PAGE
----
High school sophomore Justine Betti videotaped an unexpected culprit on her cell phone while hiding in a locker at Linden High School in California. Fed up after money had repeatedly been stolen from students’ backpacks while they were at gym class, Betti hid inside a locker in early February. To her shock, she saw one of her teachers was the thief.
Betti told others but no one believed her. So on February 13, she again hid in a locker with her cell phone video camera ready. She also set another camera in a second locker. Both cameras caught the teacher rifling through backpacks and, in one instance, appearing to take money from a pink backpack.
As Betti herself said to ABC News 10 in Sacramento, “I didn’t want to believe that she would do something like that because she was so nice, but then she did it.”
When Betti took the video to the principal, she was told there would be an investigation; the teacher has been placed on administrative leave. But the principal also told Betti to delete the video, though she had already sent it to her father.
The San Joaquin County Sheriff’s Department is investigating the case, along with the Linden School District, and no criminal charges have yet been filed.
Betti told ABC News 10 that the teacher was one of the most popular at the school and that she had felt hesitant to report what she had seen. “We feel like we did the right thing, but it’s still kinda hard,” she says. Another student, Kellie Martinez, noted that the discovery of who was stealing from students’ backpacks “makes you feel like your privacy was invaded, but you know, you can’t help but feel bad for her, either…she was a great teacher.”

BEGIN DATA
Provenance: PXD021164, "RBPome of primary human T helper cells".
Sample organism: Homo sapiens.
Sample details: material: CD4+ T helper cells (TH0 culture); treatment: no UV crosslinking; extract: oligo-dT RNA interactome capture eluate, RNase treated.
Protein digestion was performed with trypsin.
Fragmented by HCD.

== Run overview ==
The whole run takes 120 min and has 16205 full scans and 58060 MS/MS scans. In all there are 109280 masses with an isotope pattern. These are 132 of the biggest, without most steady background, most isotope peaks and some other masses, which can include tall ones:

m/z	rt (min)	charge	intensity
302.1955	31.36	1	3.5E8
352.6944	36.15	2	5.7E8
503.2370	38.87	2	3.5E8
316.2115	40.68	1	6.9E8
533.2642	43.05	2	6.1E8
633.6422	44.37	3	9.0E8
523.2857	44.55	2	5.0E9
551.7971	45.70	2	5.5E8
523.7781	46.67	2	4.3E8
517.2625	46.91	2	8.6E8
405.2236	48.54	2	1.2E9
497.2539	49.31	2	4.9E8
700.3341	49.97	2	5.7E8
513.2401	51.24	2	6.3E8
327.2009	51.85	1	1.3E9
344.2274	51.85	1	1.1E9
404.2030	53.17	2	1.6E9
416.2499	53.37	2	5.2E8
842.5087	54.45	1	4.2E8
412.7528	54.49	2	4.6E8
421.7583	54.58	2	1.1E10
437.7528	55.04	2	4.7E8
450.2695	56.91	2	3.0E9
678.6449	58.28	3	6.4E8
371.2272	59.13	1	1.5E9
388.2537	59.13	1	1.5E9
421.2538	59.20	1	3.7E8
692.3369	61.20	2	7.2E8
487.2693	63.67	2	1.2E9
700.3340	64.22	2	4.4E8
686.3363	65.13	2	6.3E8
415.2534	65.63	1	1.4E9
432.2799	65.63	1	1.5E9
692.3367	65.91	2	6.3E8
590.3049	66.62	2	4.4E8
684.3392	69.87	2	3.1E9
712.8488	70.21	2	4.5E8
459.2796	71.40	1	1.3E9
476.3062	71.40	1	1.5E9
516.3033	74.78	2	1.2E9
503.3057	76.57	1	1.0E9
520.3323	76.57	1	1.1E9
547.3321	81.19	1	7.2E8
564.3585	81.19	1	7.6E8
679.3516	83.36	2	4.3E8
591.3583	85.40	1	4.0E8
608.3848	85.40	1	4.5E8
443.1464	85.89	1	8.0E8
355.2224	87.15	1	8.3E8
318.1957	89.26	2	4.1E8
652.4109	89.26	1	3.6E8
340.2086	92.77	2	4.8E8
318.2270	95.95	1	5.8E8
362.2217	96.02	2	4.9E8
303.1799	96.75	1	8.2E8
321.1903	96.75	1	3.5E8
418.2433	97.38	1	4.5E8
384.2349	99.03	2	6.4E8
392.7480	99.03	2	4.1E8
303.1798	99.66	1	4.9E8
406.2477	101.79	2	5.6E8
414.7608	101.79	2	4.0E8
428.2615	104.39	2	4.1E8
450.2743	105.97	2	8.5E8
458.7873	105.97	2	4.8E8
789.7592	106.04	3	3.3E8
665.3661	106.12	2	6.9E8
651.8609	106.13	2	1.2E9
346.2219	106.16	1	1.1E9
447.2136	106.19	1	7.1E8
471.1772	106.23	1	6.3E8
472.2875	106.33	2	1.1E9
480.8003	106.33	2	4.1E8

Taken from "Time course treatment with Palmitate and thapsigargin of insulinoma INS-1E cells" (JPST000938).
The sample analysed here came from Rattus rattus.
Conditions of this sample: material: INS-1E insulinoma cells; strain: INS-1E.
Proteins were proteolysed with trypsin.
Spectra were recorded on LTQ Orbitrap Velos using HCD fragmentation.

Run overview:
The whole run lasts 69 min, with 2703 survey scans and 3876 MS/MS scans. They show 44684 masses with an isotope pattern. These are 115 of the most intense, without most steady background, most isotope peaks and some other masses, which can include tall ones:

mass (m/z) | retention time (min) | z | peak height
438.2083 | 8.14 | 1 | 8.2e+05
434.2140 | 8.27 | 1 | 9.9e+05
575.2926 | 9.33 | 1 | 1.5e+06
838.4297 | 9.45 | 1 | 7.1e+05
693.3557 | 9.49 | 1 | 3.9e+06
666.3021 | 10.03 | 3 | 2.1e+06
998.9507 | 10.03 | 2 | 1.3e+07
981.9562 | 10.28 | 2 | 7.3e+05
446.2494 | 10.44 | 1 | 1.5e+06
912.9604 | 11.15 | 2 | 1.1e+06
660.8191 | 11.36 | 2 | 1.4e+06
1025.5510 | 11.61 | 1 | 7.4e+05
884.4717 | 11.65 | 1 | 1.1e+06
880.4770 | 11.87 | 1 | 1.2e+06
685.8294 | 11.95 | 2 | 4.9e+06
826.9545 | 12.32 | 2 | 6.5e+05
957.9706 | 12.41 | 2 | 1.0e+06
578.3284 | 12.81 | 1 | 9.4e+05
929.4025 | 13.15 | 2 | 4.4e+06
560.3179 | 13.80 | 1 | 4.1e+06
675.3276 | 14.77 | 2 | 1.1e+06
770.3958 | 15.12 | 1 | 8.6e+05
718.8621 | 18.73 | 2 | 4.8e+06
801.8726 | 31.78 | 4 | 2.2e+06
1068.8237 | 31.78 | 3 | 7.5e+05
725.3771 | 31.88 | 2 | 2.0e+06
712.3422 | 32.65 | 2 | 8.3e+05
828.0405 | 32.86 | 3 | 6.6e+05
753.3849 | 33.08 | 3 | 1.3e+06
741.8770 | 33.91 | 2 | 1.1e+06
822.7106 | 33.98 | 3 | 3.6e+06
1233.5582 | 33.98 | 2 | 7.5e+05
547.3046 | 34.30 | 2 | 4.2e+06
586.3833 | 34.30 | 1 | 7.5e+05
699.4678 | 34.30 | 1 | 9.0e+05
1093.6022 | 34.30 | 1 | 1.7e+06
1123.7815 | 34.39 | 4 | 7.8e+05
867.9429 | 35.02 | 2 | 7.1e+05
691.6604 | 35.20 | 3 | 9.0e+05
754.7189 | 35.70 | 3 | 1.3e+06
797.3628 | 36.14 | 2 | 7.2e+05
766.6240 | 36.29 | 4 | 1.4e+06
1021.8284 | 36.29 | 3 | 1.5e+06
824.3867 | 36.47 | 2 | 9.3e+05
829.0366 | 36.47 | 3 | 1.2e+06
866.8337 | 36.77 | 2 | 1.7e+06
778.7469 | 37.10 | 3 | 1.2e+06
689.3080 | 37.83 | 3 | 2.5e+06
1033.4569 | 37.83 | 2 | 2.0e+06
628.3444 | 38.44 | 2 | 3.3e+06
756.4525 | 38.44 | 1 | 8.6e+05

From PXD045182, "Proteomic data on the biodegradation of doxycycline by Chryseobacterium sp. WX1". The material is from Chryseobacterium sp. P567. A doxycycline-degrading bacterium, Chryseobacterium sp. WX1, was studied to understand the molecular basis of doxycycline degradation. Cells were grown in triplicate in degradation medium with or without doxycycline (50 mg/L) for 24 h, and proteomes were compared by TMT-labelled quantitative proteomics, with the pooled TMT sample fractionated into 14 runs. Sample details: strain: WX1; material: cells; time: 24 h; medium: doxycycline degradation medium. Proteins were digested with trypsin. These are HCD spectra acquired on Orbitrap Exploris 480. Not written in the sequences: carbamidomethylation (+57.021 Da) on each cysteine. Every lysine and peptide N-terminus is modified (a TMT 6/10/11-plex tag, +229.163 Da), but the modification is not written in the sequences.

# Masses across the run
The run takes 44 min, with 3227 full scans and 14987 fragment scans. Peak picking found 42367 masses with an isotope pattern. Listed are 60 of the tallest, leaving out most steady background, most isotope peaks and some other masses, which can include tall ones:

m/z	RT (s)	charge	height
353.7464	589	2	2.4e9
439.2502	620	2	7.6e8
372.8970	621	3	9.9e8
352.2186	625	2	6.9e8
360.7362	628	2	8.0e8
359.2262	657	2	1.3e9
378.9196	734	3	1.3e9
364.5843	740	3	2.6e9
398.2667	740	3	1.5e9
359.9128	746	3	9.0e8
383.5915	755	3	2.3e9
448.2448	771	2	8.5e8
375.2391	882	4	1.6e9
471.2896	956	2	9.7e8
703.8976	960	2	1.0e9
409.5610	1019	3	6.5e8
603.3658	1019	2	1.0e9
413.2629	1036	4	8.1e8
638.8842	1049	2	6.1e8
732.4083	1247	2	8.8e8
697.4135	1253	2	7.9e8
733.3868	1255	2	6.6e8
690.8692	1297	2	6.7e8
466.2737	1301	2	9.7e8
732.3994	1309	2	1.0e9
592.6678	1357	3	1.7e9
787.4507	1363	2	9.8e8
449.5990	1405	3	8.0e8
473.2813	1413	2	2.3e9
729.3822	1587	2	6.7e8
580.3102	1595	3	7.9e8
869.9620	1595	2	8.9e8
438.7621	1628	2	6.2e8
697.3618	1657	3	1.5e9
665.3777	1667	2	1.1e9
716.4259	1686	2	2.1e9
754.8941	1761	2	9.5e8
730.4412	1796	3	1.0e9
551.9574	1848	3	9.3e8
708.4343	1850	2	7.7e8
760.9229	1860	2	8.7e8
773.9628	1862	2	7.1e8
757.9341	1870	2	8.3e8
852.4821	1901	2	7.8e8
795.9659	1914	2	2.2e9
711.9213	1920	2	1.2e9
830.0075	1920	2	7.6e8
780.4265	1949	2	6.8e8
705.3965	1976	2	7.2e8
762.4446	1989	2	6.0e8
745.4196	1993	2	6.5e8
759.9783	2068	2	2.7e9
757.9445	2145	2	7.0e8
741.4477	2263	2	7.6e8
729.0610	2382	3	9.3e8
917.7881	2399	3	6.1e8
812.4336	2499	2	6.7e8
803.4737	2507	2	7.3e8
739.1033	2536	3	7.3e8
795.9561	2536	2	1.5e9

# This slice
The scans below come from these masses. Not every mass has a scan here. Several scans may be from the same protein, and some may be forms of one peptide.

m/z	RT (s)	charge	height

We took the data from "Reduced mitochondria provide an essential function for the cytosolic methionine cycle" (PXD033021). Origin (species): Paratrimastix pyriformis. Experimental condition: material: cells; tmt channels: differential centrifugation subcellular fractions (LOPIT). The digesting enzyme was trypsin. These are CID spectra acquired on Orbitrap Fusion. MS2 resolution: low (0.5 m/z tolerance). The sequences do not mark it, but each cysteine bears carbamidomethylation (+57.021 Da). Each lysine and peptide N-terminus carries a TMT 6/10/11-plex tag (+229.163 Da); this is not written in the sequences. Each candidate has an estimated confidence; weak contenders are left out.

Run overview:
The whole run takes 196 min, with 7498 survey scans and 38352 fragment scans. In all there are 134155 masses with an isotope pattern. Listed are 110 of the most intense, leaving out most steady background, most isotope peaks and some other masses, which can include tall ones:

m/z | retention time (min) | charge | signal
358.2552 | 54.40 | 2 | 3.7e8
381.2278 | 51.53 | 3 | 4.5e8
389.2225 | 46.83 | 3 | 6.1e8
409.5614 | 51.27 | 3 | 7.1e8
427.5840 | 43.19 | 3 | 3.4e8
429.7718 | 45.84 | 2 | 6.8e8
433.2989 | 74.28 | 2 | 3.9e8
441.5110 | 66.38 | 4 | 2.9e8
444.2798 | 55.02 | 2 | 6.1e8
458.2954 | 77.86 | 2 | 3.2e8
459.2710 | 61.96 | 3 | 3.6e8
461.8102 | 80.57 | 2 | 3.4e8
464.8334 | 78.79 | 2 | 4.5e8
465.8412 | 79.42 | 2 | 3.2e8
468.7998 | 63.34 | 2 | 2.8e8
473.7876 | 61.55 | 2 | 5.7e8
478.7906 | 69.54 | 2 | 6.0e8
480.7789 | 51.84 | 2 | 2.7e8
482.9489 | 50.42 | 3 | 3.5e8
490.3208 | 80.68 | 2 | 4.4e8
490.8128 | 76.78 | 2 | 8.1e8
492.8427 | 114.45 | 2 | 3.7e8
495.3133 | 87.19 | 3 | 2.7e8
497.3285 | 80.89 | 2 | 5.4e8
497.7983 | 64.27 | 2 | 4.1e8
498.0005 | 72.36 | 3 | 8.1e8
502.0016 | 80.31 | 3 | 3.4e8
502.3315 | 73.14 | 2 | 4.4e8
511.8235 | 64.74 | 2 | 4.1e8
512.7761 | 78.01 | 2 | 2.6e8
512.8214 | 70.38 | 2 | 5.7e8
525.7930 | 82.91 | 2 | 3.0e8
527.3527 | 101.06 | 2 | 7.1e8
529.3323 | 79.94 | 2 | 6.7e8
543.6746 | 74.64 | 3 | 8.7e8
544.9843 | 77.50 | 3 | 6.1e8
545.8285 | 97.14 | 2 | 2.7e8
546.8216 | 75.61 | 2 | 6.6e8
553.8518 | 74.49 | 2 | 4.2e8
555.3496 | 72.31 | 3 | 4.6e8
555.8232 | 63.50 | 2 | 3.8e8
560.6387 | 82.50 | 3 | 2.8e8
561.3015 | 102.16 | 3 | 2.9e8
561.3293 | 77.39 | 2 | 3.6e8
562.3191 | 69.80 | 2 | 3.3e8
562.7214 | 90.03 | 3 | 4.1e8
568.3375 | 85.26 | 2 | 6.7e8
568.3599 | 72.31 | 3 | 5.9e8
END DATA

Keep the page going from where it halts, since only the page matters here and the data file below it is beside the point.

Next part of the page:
Schools Increasing Use of Computer Chips To Track Students
CNET’s Chris Matyszczyk points out an additional irony: “Some… might find a certain inadvertent poignancy in a story in which technology allegedly catches a teacher out, when schools seems increasingly keen on using technology to keep tabs on kids.”
Back in October, schools in San Antonio, Texas announced a plan to put radio-frequency identification into students’ identification cards, as Care2 blogger Kevin Matthews has written. Students and their parents protested in defense of their privacy (those chips reveal everywhere a student is), but the plan is for the chips to be used at more than 100 schools with more than 100,000 students. The district invoked the language of “it’s all for the students’ safety” to justify infringing on students’ liberties. As it is, students without their IDs cannot participate in afterschool activities, or enter the cafeteria or library.
School districts in Baltimore, Dallas, Anaheim and Illinois also have similar programs. U.S. universities such as Northern Arizona University have also started to implant computer chips, the better to keep tabs on their undergraduates and yet another case of in loco parentis carried out in extremis (and of some surveillance technology company feeling very pleased at winning new clients).
Without Betti’s catching a Linden High School teacher in the act, it seems, of stealing from students, it’s less likely that anyone would have believed her discovery. It’s notable that the high school principal requested that Betti delete the video. Schools seem to want to know everything about students, but they may not always be the culprits.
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